Welcome to the Humanities Area of Learning Experience/IExplore curriculum. This area will inspire learners to grow their knowledge, wisdom and awaken a sense of wonder. This area of the ICurriculum encourages learners to engage with the most important issues facing humanity, social change, and will help to develop skills to interpret and articulate the past and present.
The Area encompasses geography; history; religion, values and ethics; business studies and social studies. These disciplines share many common themes, concepts and transferable skills, while having their own discrete body of knowledge and skills. Together they contribute to realising the four purposes of the curriculum.
Humanities is central to learners becoming ethical, informed citizens of Wales and the world. In contemporary and historical contexts, in their own localities and elsewhere in Wales, as well as in the wider world. It can also promote an understanding of how the people of Wales, its communities, history, culture, landscape, resources and industries, interrelate with the rest of the world. Humanities encourages learners to view the world with different lenses, which in turn helps promote an understanding of the ethnic and cultural diversity within Wales.
These experiences, in and outside the classroom, will help them become ambitious, capable learners, ready to learn throughout their lives. It is important that learners have opportunities to discuss and explore their personal perspectives on religious and non-religious worldviews, ethical challenges and social inclusion issues. Likewise, opportunities to explore the natural world, locally, within and beyond Wales, will help foster in them a sense of place and of well-being. These experiences will help develop learners’ resilience, build independence, and increase self-confidence and self-esteem. This will support the development of healthy, confident individuals, ready to lead fulfilling lives as valued members of society.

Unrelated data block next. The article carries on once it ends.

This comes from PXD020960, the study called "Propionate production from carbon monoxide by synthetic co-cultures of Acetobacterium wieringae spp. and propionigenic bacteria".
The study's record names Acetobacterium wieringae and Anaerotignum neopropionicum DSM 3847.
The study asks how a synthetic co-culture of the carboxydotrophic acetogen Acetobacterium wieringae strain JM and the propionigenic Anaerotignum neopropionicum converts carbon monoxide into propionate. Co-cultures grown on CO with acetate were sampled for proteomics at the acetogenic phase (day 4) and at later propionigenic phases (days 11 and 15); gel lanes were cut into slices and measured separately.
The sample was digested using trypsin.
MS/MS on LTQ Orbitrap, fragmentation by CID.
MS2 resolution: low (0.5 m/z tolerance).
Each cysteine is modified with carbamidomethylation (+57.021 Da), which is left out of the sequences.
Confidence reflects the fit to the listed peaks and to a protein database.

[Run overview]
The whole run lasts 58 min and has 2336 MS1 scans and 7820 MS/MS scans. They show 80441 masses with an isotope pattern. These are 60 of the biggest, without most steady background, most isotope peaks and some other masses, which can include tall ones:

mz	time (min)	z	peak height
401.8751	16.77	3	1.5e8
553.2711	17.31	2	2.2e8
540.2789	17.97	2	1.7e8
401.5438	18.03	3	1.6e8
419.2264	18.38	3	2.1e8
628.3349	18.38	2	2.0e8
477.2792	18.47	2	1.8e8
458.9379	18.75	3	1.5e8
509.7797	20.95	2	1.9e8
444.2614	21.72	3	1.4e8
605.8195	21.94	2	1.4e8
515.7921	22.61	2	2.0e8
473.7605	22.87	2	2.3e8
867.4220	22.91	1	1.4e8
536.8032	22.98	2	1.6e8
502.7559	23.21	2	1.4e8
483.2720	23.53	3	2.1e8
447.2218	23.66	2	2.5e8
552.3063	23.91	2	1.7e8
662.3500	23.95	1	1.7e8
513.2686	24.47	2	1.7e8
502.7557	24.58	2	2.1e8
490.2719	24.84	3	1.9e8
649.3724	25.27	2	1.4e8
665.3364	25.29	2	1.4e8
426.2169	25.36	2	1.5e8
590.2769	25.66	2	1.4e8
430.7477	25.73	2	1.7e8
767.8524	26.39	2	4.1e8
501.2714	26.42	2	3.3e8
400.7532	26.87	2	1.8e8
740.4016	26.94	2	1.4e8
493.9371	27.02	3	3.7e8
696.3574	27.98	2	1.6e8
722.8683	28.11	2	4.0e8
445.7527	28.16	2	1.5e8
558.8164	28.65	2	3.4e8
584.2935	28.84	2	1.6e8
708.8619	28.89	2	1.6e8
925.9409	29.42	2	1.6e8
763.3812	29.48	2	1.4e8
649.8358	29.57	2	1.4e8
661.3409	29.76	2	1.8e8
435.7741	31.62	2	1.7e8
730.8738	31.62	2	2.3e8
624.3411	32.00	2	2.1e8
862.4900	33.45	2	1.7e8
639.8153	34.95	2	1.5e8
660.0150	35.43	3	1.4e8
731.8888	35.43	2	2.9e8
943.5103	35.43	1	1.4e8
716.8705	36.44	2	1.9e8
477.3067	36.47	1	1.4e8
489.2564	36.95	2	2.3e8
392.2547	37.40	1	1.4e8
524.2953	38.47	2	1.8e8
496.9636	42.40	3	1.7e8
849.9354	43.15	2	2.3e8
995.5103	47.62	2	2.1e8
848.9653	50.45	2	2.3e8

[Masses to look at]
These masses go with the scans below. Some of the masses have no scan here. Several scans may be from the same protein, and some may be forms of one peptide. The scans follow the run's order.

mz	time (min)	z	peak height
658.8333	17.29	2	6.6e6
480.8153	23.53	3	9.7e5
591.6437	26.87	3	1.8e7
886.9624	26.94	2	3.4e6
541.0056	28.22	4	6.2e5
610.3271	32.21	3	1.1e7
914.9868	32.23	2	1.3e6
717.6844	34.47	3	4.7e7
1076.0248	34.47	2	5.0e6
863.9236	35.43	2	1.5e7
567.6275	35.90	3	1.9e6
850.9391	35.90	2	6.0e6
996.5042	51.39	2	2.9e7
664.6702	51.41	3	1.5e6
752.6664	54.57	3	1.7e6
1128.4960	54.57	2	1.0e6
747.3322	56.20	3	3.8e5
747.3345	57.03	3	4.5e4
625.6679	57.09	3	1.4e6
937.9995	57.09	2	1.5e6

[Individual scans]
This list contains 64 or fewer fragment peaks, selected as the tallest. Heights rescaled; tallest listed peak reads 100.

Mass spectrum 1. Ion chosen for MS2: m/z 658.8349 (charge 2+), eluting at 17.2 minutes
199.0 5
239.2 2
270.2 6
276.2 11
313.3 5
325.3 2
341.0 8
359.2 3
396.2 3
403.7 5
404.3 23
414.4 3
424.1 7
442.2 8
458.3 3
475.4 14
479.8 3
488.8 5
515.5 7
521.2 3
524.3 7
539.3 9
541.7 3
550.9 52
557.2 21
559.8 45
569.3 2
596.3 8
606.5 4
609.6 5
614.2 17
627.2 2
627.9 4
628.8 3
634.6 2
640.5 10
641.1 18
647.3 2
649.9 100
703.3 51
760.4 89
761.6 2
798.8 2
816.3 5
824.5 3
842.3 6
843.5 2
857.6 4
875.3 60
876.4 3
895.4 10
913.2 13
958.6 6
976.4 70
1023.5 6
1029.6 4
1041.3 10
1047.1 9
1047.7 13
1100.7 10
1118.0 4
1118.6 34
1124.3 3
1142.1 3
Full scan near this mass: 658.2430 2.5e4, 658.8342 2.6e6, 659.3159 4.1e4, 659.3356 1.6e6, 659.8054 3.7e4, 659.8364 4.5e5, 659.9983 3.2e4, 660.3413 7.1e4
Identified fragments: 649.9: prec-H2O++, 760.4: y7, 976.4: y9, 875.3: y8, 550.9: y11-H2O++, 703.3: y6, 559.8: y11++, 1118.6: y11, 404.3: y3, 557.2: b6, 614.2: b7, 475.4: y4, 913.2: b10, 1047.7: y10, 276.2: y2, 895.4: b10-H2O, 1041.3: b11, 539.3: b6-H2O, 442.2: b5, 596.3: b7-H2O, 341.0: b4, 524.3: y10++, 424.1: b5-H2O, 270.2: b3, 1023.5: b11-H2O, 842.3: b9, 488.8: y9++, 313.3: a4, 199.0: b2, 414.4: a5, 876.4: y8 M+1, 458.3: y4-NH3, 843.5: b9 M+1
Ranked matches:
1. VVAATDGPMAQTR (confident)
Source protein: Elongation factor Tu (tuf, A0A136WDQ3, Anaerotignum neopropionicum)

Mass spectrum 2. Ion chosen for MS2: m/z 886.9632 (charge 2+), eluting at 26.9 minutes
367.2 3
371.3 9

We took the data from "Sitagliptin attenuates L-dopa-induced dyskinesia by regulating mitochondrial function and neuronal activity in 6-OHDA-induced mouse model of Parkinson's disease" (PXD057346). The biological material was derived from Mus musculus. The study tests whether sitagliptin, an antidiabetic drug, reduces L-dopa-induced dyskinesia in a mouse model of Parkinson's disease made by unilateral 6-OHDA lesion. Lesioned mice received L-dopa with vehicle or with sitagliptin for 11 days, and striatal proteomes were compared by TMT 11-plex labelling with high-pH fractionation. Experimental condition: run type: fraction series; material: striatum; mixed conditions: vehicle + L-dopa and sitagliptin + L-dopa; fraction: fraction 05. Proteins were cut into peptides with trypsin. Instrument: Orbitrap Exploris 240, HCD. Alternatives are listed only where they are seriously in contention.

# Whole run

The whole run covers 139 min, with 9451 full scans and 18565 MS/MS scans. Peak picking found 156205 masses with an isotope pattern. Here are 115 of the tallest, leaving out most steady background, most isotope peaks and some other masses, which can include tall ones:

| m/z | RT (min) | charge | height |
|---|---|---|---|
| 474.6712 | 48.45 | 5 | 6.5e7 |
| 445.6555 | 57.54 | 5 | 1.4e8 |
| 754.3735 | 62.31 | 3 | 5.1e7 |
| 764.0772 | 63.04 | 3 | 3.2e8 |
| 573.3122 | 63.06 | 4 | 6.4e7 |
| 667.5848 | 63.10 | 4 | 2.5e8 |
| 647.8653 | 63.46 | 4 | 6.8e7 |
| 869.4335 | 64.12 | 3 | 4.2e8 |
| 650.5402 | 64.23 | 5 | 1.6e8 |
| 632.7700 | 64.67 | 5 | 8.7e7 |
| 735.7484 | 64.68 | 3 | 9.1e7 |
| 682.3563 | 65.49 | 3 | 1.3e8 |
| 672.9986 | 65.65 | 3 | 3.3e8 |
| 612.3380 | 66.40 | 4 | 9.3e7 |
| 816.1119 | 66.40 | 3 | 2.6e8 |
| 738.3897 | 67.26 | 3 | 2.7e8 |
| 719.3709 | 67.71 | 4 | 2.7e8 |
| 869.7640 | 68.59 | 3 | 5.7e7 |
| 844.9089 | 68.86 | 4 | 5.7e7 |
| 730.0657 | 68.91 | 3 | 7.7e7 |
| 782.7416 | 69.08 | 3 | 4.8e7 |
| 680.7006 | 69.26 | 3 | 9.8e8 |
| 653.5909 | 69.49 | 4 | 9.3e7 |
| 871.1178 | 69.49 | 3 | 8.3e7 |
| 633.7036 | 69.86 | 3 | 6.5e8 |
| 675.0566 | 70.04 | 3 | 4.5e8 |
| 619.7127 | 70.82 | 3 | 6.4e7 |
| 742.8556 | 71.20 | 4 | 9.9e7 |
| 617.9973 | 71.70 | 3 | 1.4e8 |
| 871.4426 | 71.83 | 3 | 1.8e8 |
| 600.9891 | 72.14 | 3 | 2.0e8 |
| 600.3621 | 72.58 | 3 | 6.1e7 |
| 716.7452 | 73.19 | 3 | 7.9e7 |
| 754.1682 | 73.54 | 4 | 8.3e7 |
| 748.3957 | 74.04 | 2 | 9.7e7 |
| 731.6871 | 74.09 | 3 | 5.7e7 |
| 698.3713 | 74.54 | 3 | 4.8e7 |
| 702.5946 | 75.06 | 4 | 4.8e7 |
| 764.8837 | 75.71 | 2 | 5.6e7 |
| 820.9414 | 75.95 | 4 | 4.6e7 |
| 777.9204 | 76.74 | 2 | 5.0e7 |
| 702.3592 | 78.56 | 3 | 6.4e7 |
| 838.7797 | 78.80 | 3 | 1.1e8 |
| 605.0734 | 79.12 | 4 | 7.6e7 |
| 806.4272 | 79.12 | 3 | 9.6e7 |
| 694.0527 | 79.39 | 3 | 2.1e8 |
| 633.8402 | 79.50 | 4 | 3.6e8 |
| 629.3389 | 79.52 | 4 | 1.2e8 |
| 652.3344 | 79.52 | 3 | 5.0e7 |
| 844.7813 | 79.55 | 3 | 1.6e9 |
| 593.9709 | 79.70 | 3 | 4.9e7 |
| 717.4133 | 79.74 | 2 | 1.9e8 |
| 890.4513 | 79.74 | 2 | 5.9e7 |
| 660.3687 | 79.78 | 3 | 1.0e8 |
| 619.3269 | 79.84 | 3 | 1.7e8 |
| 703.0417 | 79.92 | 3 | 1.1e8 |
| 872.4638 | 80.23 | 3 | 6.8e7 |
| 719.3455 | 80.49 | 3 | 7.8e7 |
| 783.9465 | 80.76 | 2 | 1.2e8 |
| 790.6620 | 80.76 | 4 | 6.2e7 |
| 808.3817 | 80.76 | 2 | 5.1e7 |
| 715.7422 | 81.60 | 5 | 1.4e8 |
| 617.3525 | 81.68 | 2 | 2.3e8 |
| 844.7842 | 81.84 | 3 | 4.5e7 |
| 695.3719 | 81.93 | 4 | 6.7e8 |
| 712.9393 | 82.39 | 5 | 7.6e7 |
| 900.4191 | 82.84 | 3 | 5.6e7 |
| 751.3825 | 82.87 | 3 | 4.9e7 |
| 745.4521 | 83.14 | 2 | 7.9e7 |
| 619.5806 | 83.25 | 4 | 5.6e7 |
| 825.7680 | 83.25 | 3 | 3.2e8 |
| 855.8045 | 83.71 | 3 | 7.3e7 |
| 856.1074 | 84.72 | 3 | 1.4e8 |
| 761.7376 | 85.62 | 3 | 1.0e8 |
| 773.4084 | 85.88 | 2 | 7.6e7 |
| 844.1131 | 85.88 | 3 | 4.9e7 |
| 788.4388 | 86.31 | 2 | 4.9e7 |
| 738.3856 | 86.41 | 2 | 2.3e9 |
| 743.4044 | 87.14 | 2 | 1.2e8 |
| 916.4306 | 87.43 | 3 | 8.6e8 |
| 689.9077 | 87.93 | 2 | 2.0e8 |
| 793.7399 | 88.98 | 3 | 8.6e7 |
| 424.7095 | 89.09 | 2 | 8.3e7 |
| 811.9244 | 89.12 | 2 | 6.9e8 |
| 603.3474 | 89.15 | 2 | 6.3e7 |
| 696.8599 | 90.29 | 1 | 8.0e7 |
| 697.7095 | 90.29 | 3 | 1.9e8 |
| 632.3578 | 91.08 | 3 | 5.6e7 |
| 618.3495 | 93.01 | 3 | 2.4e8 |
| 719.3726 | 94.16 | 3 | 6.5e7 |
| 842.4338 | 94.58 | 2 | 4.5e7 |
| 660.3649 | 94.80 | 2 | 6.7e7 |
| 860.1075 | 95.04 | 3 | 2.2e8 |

The theme for year 7 is ‘Pride and Prejudice’. In the autumn term, learners are challenged with ‘big questions’-How does humanities shape us? What matters in history, geography, social/business studies and religion, values and ethics (RVE)? These thought provoking questions introduce learners to key concepts, terms and ideas within the study of history and geography, also the core principles of religion as a whole. Learners focus on why they should be proud to be an ethically informed citizen. Learners showcase their knowledge, skills and experiences to independently answer the question-’How does my life compare with the life of someone else in the world?’
In the spring term, learners are posed the question-’What are the dangers of not being an ethically informed citizen?’ This links to the theme and challenges learners to think critically, discuss and and present their views on ‘What is prejudice and discrimination? In contemporary and historical contexts and Wales and the World. Learners have the opportunity to investigate what slavery, immigration (Wles), rich/poor, business and religion teach us about prejudice? Learners are introduced to religion, values and ethics focusing on the idea that many beliefs we may have about religion are based around stereotypes/misconceptions. Learners showcase their knowledge, skills and experiences to independently answer the question-’Why is it important to be an ethically informed citizen?
In the summer term, learners think about how their choices are influenced by pride and prejudice. They look at how the Welsh Government has developed over time. Links are made with the Languages AoLE/ICommunicate focusing on the changes in the Welsh language. Discussions on democracy and the ability to vote at age 16, gives students opportunities to develop their understanding of democracy in real contexts that are relevant to them. Learners then look at flags from around the world. This links to the Welsh context and investigates the story behind the Welsh flag. Learners use their knowledge, understanding of humanities to design a flag that represents Wales today.
This term learners will explore the changing roles of women in society. Firstly, learners will examine how the role of women changed around the time of World War One and evaluate the sacrifices both men and women made. In addition, learners will discover how women are traditionally portrayed in religious texts and debate the extent to which these ideas have evolved. Finally, learners will consider how the role of women within business and society as a whole has changed over time.